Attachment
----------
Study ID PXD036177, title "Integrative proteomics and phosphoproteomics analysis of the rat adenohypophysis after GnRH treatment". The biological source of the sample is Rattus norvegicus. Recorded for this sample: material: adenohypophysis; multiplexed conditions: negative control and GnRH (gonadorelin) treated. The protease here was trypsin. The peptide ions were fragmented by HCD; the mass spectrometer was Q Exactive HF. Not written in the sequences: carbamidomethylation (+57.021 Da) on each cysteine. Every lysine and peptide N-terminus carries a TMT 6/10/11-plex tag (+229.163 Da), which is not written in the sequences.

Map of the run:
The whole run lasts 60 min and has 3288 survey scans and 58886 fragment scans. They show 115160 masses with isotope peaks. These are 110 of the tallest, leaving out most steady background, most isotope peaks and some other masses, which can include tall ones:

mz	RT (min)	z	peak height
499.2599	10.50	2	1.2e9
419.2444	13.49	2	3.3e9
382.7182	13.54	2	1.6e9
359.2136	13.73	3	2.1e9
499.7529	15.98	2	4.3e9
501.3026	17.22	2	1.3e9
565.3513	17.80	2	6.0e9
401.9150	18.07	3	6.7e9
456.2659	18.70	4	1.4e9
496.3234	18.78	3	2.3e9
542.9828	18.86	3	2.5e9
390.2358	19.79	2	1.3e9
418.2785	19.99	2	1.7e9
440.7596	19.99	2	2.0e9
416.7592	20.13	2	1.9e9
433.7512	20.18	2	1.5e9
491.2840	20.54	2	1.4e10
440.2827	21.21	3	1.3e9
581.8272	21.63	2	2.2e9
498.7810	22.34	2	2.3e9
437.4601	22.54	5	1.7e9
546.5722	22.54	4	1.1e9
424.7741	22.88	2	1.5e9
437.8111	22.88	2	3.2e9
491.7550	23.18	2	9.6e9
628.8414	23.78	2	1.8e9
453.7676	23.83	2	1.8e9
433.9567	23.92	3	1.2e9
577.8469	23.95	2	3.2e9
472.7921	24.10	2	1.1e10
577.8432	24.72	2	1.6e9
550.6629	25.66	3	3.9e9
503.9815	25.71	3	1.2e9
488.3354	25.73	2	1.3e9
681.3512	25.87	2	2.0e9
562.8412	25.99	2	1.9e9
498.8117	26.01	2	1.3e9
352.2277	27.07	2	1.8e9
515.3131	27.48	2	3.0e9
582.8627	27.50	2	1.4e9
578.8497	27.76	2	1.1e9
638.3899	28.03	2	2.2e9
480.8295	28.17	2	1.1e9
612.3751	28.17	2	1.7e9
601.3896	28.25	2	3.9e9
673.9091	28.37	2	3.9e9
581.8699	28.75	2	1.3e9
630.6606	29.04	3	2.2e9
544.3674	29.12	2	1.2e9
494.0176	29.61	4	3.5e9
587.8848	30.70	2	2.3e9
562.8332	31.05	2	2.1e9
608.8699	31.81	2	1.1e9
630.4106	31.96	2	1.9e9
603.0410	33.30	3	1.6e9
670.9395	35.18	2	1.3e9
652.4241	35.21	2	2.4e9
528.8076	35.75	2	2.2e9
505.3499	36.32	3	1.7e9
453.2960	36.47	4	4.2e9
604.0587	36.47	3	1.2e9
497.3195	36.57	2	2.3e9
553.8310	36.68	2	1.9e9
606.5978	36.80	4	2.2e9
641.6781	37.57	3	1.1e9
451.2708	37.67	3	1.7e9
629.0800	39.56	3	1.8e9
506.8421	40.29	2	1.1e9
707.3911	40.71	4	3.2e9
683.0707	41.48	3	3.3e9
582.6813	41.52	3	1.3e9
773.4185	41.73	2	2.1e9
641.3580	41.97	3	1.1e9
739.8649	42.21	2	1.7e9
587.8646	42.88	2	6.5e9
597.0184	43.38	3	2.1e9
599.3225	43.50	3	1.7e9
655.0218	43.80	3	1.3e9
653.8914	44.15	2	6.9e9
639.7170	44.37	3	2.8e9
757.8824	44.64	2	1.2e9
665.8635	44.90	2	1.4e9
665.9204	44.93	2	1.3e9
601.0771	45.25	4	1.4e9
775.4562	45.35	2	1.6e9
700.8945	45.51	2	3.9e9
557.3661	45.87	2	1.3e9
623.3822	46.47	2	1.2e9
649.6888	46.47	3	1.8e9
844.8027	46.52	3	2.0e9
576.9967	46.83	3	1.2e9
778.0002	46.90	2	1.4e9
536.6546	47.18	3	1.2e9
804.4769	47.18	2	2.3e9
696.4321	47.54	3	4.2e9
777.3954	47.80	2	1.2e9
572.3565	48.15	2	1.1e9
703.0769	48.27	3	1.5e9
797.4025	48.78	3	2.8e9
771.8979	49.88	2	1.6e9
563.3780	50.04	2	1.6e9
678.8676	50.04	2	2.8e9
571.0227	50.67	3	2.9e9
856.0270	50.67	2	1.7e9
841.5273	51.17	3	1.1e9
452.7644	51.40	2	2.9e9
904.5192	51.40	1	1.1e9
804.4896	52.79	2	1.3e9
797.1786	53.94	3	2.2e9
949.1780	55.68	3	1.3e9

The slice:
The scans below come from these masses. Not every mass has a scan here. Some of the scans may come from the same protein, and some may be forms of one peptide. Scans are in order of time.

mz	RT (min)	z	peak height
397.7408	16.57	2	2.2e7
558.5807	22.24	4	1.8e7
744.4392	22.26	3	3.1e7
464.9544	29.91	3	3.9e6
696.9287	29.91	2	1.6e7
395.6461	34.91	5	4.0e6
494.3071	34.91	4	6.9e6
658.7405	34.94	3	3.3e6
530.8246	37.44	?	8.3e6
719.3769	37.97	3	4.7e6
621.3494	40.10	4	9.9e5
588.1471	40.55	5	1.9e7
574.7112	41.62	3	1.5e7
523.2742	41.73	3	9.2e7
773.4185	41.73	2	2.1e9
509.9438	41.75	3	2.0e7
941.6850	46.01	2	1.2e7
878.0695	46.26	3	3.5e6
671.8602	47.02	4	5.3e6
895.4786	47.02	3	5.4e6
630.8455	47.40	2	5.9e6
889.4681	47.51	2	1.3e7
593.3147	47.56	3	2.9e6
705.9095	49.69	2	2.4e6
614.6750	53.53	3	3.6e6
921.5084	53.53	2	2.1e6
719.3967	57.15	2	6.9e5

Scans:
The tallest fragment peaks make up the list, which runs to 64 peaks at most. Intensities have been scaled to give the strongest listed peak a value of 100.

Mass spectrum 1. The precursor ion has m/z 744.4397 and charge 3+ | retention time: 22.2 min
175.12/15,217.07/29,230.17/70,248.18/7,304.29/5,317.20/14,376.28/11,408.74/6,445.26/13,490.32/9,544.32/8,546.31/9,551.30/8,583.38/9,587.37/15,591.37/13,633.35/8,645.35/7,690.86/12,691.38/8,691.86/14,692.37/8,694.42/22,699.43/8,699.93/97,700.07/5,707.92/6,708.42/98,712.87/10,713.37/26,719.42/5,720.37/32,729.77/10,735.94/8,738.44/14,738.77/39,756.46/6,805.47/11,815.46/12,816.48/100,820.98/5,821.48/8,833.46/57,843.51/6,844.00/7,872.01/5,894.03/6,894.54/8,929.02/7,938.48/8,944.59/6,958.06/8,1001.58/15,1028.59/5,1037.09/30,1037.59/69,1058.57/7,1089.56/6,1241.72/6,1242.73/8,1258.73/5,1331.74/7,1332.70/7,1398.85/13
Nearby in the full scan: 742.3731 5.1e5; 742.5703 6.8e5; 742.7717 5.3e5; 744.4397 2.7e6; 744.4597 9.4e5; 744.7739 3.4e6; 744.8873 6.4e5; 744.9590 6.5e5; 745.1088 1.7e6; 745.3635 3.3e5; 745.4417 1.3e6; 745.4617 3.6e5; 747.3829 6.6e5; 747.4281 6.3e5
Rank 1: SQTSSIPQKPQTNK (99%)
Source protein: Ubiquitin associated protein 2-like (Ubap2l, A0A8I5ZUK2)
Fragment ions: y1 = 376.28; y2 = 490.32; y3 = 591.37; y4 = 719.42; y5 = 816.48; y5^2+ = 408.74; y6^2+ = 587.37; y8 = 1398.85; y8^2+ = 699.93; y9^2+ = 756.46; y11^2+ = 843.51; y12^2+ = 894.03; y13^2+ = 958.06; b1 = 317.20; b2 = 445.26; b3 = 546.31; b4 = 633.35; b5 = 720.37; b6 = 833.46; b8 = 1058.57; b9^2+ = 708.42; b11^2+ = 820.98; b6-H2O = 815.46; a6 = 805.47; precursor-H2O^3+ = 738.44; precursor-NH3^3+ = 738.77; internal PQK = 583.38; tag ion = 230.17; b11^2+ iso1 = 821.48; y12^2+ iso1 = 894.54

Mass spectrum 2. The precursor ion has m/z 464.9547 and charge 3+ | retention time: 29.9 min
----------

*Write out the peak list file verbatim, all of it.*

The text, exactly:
Study ID PXD036177, title "Integrative proteomics and phosphoproteomics analysis of the rat adenohypophysis after GnRH treatment". The biological source of the sample is Rattus norvegicus. Recorded for this sample: material: adenohypophysis; multiplexed conditions: negative control and GnRH (gonadorelin) treated. The protease here was trypsin. The peptide ions were fragmented by HCD; the mass spectrometer was Q Exactive HF. Not written in the sequences: carbamidomethylation (+57.021 Da) on each cysteine. Every lysine and peptide N-terminus carries a TMT 6/10/11-plex tag (+229.163 Da), which is not written in the sequences.

Map of the run:
The whole run lasts 60 min and has 3288 survey scans and 58886 fragment scans. They show 115160 masses with isotope peaks. These are 110 of the tallest, leaving out most steady background, most isotope peaks and some other masses, which can include tall ones:

mz	RT (min)	z	peak height
499.2599	10.50	2	1.2e9
419.2444	13.49	2	3.3e9
382.7182	13.54	2	1.6e9
359.2136	13.73	3	2.1e9
499.7529	15.98	2	4.3e9
501.3026	17.22	2	1.3e9
565.3513	17.80	2	6.0e9
401.9150	18.07	3	6.7e9
456.2659	18.70	4	1.4e9
496.3234	18.78	3	2.3e9
542.9828	18.86	3	2.5e9
390.2358	19.79	2	1.3e9
418.2785	19.99	2	1.7e9
440.7596	19.99	2	2.0e9
416.7592	20.13	2	1.9e9
433.7512	20.18	2	1.5e9
491.2840	20.54	2	1.4e10
440.2827	21.21	3	1.3e9
581.8272	21.63	2	2.2e9
498.7810	22.34	2	2.3e9
437.4601	22.54	5	1.7e9
546.5722	22.54	4	1.1e9
424.7741	22.88	2	1.5e9
437.8111	22.88	2	3.2e9
491.7550	23.18	2	9.6e9
628.8414	23.78	2	1.8e9
453.7676	23.83	2	1.8e9
433.9567	23.92	3	1.2e9
577.8469	23.95	2	3.2e9
472.7921	24.10	2	1.1e10
577.8432	24.72	2	1.6e9
550.6629	25.66	3	3.9e9
503.9815	25.71	3	1.2e9
488.3354	25.73	2	1.3e9
681.3512	25.87	2	2.0e9
562.8412	25.99	2	1.9e9
498.8117	26.01	2	1.3e9
352.2277	27.07	2	1.8e9
515.3131	27.48	2	3.0e9
582.8627	27.50	2	1.4e9
578.8497	27.76	2	1.1e9
638.3899	28.03	2	2.2e9
480.8295	28.17	2	1.1e9
612.3751	28.17	2	1.7e9
601.3896	28.25	2	3.9e9
673.9091	28.37	2	3.9e9
581.8699	28.75	2	1.3e9
630.6606	29.04	3	2.2e9
544.3674	29.12	2	1.2e9
494.0176	29.61	4	3.5e9
587.8848	30.70	2	2.3e9
562.8332	31.05	2	2.1e9
608.8699	31.81	2	1.1e9
630.4106	31.96	2	1.9e9
603.0410	33.30	3	1.6e9
670.9395	35.18	2	1.3e9
652.4241	35.21	2	2.4e9
528.8076	35.75	2	2.2e9
505.3499	36.32	3	1.7e9
453.2960	36.47	4	4.2e9
604.0587	36.47	3	1.2e9
497.3195	36.57	2	2.3e9
553.8310	36.68	2	1.9e9
606.5978	36.80	4	2.2e9
641.6781	37.57	3	1.1e9
451.2708	37.67	3	1.7e9
629.0800	39.56	3	1.8e9
506.8421	40.29	2	1.1e9
707.3911	40.71	4	3.2e9
683.0707	41.48	3	3.3e9
582.6813	41.52	3	1.3e9
773.4185	41.73	2	2.1e9
641.3580	41.97	3	1.1e9
739.8649	42.21	2	1.7e9
587.8646	42.88	2	6.5e9
597.0184	43.38	3	2.1e9
599.3225	43.50	3	1.7e9
655.0218	43.80	3	1.3e9
653.8914	44.15	2	6.9e9
639.7170	44.37	3	2.8e9
757.8824	44.64	2	1.2e9
665.8635	44.90	2	1.4e9
665.9204	44.93	2	1.3e9
601.0771	45.25	4	1.4e9
775.4562	45.35	2	1.6e9
700.8945	45.51	2	3.9e9
557.3661	45.87	2	1.3e9
623.3822	46.47	2	1.2e9
649.6888	46.47	3	1.8e9
844.8027	46.52	3	2.0e9
576.9967	46.83	3	1.2e9
778.0002	46.90	2	1.4e9
536.6546	47.18	3	1.2e9
804.4769	47.18	2	2.3e9
696.4321	47.54	3	4.2e9
777.3954	47.80	2	1.2e9
572.3565	48.15	2	1.1e9
703.0769	48.27	3	1.5e9
797.4025	48.78	3	2.8e9
771.8979	49.88	2	1.6e9
563.3780	50.04	2	1.6e9
678.8676	50.04	2	2.8e9
571.0227	50.67	3	2.9e9
856.0270	50.67	2	1.7e9
841.5273	51.17	3	1.1e9
452.7644	51.40	2	2.9e9
904.5192	51.40	1	1.1e9
804.4896	52.79	2	1.3e9
797.1786	53.94	3	2.2e9
949.1780	55.68	3	1.3e9

The slice:
The scans below come from these masses. Not every mass has a scan here. Some of the scans may come from the same protein, and some may be forms of one peptide. Scans are in order of time.

mz	RT (min)	z	peak height
397.7408	16.57	2	2.2e7
558.5807	22.24	4	1.8e7
744.4392	22.26	3	3.1e7
464.9544	29.91	3	3.9e6
696.9287	29.91	2	1.6e7
395.6461	34.91	5	4.0e6
494.3071	34.91	4	6.9e6
658.7405	34.94	3	3.3e6
530.8246	37.44	?	8.3e6
719.3769	37.97	3	4.7e6
621.3494	40.10	4	9.9e5
588.1471	40.55	5	1.9e7
574.7112	41.62	3	1.5e7
523.2742	41.73	3	9.2e7
773.4185	41.73	2	2.1e9
509.9438	41.75	3	2.0e7
941.6850	46.01	2	1.2e7
878.0695	46.26	3	3.5e6
671.8602	47.02	4	5.3e6
895.4786	47.02	3	5.4e6
630.8455	47.40	2	5.9e6
889.4681	47.51	2	1.3e7
593.3147	47.56	3	2.9e6
705.9095	49.69	2	2.4e6
614.6750	53.53	3	3.6e6
921.5084	53.53	2	2.1e6
719.3967	57.15	2	6.9e5

Scans:
The tallest fragment peaks make up the list, which runs to 64 peaks at most. Intensities have been scaled to give the strongest listed peak a value of 100.

Mass spectrum 1. The precursor ion has m/z 744.4397 and charge 3+ | retention time: 22.2 min
175.12/15,217.07/29,230.17/70,248.18/7,304.29/5,317.20/14,376.28/11,408.74/6,445.26/13,490.32/9,544.32/8,546.31/9,551.30/8,583.38/9,587.37/15,591.37/13,633.35/8,645.35/7,690.86/12,691.38/8,691.86/14,692.37/8,694.42/22,699.43/8,699.93/97,700.07/5,707.92/6,708.42/98,712.87/10,713.37/26,719.42/5,720.37/32,729.77/10,735.94/8,738.44/14,738.77/39,756.46/6,805.47/11,815.46/12,816.48/100,820.98/5,821.48/8,833.46/57,843.51/6,844.00/7,872.01/5,894.03/6,894.54/8,929.02/7,938.48/8,944.59/6,958.06/8,1001.58/15,1028.59/5,1037.09/30,1037.59/69,1058.57/7,1089.56/6,1241.72/6,1242.73/8,1258.73/5,1331.74/7,1332.70/7,1398.85/13
Nearby in the full scan: 742.3731 5.1e5; 742.5703 6.8e5; 742.7717 5.3e5; 744.4397 2.7e6; 744.4597 9.4e5; 744.7739 3.4e6; 744.8873 6.4e5; 744.9590 6.5e5; 745.1088 1.7e6; 745.3635 3.3e5; 745.4417 1.3e6; 745.4617 3.6e5; 747.3829 6.6e5; 747.4281 6.3e5
Rank 1: SQTSSIPQKPQTNK (99%)
Source protein: Ubiquitin associated protein 2-like (Ubap2l, A0A8I5ZUK2)
Fragment ions: y1 = 376.28; y2 = 490.32; y3 = 591.37; y4 = 719.42; y5 = 816.48; y5^2+ = 408.74; y6^2+ = 587.37; y8 = 1398.85; y8^2+ = 699.93; y9^2+ = 756.46; y11^2+ = 843.51; y12^2+ = 894.03; y13^2+ = 958.06; b1 = 317.20; b2 = 445.26; b3 = 546.31; b4 = 633.35; b5 = 720.37; b6 = 833.46; b8 = 1058.57; b9^2+ = 708.42; b11^2+ = 820.98; b6-H2O = 815.46; a6 = 805.47; precursor-H2O^3+ = 738.44; precursor-NH3^3+ = 738.77; internal PQK = 583.38; tag ion = 230.17; b11^2+ iso1 = 821.48; y12^2+ iso1 = 894.54

Mass spectrum 2. The precursor ion has m/z 464.9547 and charge 3+ | retention time: 29.9 min